BRING ON THAT BEAT

An unusual attempt to convey the feeling and sound of jazz in pictures. Billed as a “tribute to Duke Ellington, with a nod toward Klee and Kandinsky,” this opens almost entirely in black and white, wordlessly panning over the streets of Depression-era Harlem, the only spot of color being the giant neon “JAZZ” sign. And then the musicians begin to play: their instruments send blobs and jags of color splattering over the page, a visual evocation of the complex harmonies of Ellington’s compositions. As the music picks up, pedestrians become dancers, until the whole city is grooving. Isadora’s (Nick Plays Baseball, 2001, etc.) “camera” pulls further and further back, until the viewer sees first the neighborhood, with people dancing on the rooftops, and then the whole city lit up, darts of color zooming out toward the viewer. It’s a novel and largely successful pictorial imaging of sound in a mostly silent medium. But there are words to be read aloud, and this text, a series of slangy rhyming couplets, lacks the syncopated inventiveness of either the illustrations or Ellington’s music itself. One remarkable spread depicts children, in yellow, orange, and red silhouette dancing on a piano keyboard, with Ellington’s face and the jazzy blobs of color superimposed over skyscrapers in the background; the text reads, “Duke Ellington / King o’ the sun. / Cool as a cat, / He’s where it’s at.” Buy this, put on an Ellington CD, and let the illustrations swing. (Picture book. 4-8)

Pub Date: Jan. 1, 2001

ISBN: 0-399-23232-X

Page Count: 32

Publisher: Putnam

Review Posted Online: May 20, 2010

Kirkus Reviews Issue: Nov. 15, 2001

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Not astonishingly go-out-and-buy-it-at-graduation inspirational, but all it takes is one seed of change to be planted.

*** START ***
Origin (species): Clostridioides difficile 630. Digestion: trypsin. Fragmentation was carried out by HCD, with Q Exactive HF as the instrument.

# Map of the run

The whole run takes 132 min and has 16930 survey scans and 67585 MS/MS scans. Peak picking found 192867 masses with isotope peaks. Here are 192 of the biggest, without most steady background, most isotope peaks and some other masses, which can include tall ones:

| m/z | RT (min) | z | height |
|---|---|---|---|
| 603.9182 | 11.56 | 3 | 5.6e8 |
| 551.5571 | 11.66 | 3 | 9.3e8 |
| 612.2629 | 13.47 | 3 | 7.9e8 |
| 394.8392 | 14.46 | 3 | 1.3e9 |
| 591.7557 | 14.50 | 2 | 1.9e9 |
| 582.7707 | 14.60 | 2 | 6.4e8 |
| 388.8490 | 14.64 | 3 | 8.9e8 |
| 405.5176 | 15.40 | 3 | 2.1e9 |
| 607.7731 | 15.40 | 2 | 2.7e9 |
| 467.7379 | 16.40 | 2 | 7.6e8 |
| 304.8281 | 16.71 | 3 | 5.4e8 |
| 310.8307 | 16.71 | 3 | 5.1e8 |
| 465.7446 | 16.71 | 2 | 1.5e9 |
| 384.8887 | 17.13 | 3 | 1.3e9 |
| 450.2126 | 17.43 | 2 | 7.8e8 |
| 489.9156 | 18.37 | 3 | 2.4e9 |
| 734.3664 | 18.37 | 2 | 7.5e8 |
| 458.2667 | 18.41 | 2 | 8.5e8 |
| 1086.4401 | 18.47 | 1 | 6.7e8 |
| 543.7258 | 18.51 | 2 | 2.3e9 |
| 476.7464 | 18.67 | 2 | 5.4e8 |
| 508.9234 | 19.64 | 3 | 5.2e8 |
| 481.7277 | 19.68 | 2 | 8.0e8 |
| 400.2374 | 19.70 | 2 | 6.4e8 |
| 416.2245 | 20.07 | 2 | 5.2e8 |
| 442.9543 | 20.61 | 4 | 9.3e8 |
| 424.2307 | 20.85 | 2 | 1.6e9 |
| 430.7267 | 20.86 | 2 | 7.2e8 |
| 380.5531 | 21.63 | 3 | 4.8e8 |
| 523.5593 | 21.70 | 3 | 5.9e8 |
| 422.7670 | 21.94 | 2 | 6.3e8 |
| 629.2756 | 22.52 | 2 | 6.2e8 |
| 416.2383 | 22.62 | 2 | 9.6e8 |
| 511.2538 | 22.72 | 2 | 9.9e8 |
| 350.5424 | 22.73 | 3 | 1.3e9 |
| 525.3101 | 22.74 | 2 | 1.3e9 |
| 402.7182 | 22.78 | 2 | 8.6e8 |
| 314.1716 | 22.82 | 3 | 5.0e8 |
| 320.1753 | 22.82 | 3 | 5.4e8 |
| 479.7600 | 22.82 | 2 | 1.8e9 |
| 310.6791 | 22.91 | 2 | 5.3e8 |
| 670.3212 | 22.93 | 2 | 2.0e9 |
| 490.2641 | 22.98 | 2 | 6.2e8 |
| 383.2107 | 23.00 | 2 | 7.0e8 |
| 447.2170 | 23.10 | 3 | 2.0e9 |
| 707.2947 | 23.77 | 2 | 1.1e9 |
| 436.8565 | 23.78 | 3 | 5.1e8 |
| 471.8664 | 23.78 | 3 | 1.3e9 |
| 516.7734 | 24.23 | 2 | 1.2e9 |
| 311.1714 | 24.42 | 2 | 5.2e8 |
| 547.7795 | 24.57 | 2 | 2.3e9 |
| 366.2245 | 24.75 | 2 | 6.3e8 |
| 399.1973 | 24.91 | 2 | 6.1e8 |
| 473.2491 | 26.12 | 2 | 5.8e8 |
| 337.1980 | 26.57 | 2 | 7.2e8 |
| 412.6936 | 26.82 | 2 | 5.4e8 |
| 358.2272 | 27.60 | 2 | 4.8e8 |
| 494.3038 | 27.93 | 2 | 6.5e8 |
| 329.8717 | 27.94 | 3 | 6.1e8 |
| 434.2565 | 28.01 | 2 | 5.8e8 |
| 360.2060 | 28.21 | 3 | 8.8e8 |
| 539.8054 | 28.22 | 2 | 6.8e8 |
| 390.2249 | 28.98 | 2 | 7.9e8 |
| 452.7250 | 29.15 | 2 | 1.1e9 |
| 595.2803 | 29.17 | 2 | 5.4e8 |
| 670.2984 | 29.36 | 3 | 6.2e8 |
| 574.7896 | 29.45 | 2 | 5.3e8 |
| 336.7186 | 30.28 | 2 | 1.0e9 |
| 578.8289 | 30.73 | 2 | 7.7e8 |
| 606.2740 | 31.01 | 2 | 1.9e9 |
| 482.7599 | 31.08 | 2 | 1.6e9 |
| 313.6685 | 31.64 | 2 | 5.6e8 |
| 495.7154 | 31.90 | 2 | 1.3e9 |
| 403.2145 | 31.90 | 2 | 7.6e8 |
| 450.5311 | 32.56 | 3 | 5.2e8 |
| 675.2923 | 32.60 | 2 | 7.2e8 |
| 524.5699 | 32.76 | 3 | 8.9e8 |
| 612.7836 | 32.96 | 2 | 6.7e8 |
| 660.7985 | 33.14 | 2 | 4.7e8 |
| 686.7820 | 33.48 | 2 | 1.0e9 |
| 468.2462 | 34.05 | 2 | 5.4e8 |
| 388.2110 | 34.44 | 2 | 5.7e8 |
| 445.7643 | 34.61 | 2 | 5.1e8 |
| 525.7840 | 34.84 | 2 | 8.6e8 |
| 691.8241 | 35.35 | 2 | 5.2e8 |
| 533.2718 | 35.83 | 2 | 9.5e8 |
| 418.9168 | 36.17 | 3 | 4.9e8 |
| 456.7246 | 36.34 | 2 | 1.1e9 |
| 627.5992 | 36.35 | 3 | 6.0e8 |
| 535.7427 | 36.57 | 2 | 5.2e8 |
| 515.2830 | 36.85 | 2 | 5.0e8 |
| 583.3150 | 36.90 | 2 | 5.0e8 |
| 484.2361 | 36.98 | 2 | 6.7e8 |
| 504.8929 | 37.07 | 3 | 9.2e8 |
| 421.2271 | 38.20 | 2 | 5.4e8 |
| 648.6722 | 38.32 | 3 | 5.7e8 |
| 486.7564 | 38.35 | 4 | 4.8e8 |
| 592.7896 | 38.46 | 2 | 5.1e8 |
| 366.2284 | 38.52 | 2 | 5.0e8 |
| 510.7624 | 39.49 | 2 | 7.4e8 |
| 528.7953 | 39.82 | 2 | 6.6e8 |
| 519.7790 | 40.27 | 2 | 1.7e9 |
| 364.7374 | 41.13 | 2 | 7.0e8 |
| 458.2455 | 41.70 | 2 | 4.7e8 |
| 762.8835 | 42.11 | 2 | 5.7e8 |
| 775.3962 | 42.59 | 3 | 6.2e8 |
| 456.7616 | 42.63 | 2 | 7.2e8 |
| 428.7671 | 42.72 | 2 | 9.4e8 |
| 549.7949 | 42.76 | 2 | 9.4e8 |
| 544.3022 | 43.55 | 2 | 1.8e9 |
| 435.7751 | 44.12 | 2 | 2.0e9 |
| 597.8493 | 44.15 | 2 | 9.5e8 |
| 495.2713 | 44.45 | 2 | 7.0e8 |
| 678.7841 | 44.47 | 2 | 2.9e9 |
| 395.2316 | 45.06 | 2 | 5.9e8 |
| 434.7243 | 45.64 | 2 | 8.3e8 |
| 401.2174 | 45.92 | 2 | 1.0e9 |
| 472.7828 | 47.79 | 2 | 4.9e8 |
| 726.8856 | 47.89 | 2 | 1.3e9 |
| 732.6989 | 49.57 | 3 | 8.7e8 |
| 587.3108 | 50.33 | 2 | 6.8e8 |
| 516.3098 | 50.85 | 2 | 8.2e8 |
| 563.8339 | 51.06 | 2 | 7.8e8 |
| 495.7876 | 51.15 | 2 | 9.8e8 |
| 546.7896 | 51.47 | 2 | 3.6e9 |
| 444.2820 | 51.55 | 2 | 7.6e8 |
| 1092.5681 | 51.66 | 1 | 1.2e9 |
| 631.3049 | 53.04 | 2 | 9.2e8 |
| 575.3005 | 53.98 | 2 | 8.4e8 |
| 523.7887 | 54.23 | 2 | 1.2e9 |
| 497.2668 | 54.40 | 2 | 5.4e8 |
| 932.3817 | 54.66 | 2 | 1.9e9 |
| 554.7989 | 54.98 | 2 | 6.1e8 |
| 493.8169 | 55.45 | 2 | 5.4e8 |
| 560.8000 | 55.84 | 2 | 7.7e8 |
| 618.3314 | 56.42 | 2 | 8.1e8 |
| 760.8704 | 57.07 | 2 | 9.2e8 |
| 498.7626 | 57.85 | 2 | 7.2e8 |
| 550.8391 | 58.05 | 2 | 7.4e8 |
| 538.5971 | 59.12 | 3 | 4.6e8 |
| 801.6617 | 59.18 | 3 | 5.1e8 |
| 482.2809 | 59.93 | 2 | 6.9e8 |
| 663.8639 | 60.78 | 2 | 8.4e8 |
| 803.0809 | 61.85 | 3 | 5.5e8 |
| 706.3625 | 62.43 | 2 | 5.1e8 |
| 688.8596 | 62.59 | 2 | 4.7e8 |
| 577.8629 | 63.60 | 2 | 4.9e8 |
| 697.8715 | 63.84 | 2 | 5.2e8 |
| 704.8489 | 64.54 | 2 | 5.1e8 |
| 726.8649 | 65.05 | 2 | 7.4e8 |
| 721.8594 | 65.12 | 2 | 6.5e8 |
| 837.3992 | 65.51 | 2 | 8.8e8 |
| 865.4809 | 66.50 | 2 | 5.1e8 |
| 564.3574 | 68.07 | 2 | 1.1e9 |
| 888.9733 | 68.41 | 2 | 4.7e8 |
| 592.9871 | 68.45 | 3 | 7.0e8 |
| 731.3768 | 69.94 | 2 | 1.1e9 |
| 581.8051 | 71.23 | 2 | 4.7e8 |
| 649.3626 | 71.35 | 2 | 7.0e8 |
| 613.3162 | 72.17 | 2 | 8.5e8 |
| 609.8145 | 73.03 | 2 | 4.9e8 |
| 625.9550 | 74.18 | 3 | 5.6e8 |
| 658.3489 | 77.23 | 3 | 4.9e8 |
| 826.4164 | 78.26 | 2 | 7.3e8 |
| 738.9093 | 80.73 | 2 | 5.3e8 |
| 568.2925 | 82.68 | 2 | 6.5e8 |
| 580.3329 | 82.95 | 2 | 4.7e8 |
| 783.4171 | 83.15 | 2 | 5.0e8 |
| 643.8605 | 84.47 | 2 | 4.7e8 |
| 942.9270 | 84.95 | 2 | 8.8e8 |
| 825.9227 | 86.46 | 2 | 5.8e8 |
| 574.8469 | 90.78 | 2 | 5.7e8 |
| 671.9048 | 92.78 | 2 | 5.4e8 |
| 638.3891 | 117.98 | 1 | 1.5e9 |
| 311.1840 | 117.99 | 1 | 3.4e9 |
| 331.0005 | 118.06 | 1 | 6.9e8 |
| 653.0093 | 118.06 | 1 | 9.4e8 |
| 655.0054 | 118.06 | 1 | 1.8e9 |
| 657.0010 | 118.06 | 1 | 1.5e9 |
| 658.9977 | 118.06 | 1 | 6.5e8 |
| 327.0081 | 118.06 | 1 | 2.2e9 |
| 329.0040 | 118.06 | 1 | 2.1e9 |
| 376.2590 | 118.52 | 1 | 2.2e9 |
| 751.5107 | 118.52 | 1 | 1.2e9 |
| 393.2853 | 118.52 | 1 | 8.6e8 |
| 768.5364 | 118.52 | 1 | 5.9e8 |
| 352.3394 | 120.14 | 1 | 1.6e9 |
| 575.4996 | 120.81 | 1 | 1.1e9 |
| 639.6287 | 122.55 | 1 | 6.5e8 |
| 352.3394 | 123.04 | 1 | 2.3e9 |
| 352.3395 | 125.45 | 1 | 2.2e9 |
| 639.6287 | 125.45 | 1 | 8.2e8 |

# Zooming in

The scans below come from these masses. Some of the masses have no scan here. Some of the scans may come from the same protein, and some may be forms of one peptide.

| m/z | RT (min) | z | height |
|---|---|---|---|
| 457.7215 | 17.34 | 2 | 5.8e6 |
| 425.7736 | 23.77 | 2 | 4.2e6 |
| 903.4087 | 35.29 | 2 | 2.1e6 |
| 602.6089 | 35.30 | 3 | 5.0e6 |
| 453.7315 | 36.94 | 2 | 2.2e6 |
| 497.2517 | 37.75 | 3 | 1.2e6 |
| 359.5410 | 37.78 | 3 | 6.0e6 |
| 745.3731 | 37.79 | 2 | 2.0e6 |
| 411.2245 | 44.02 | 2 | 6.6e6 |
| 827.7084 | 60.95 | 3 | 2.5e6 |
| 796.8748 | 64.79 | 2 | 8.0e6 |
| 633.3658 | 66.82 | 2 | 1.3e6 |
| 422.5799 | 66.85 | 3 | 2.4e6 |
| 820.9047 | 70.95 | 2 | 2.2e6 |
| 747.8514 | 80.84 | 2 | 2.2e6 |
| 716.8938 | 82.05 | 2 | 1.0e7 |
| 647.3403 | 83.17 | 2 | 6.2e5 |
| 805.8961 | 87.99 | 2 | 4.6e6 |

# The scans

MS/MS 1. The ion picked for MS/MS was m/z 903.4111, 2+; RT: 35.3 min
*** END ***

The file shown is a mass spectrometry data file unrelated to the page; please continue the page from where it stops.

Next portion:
GOING PLACES

Imagination soars—quite literally—when a little girl follows her own set of rules.

Every year Oak Hill School has a go-kart race called the Going Places contest. Students are given identical go-kart kits with a precise set of instructions. And of course, every single kart ends up exactly the same. Every one, that is, except Maya’s. Maya is a dreamy artist, and she would rather sketch birds in her backyard than get caught up in the competition. When she finally does start working, she uses the parts in the go-kart box but creates something completely different. No one ever said it had to be a go-kart. Maya’s creative thinking inspires Rafael, her neighbor (and the most enthusiastic Going Places contestant), to ask to team up. The instructions never say they couldn’t work together, either! An ode to creativity and individuality to be sure, but the Reynolds brothers are also taking a swipe at modern education: Endless repetition and following instructions without question create a culture of conformity. Hopefully now, readers will see infinite possibility every time the system hands them an identical go-kart box.

Not astonishingly go-out-and-buy-it-at-graduation inspirational, but all it takes is one seed of change to be planted. (Picture book. 4-8)

Pub Date: March 18, 2014

ISBN: 978-1-4424-6608-1

Page Count: 40

Publisher: Atheneum

Review Posted Online: Jan. 15, 2014

Kirkus Reviews Issue: Feb. 1, 2014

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PINK AND SAY

A white youth from Ohio, Sheldon Russell Curtis (Say), and a black youth from Georgia, Pinkus Aylee (Pink), meet as young soldiers with the Union army. Pink finds Say wounded in the leg after a battle and brings him home with him. Pink's mother, Moe Moe Bay, cares for the boys while Say recuperates, feeding and comforting them and banishing the war for a time. Whereas Pink is eager to go back and fight against "the sickness" that is slavery, Say is afraid to return to his unit. But when he sees Moe Moe Bay die at the hands of marauders, he understands the need to return. Pink and Say are captured by Confederate soldiers and brought to the notorious Andersonville prison camp. Say is released months later, ill and undernourished, but Pink is never released, and Polacco reports that he was hanged that very first day because he was black. Polacco (Babushka Baba Yaga, 1993, etc; My Rotten Redheaded Older Brother, above) tells this story, which was passed down for generations in her family (Say was her great-great-grandfather), carefully and without melodrama so that it speaks for itself. The stunning illustrations — reminiscent of the German expressionist Egon Shiele in their use of color and form — are completely heartbreaking. A spectacular achievement. (Nonfiction/Picture book. 4- 8)

Pub Date: Sept. 15, 1994

ISBN: 0-399-22671-0

Page Count: 48

Publisher: Philomel

Review Posted Online: May 20, 2010

Kirkus Reviews Issue: Sept. 15, 1994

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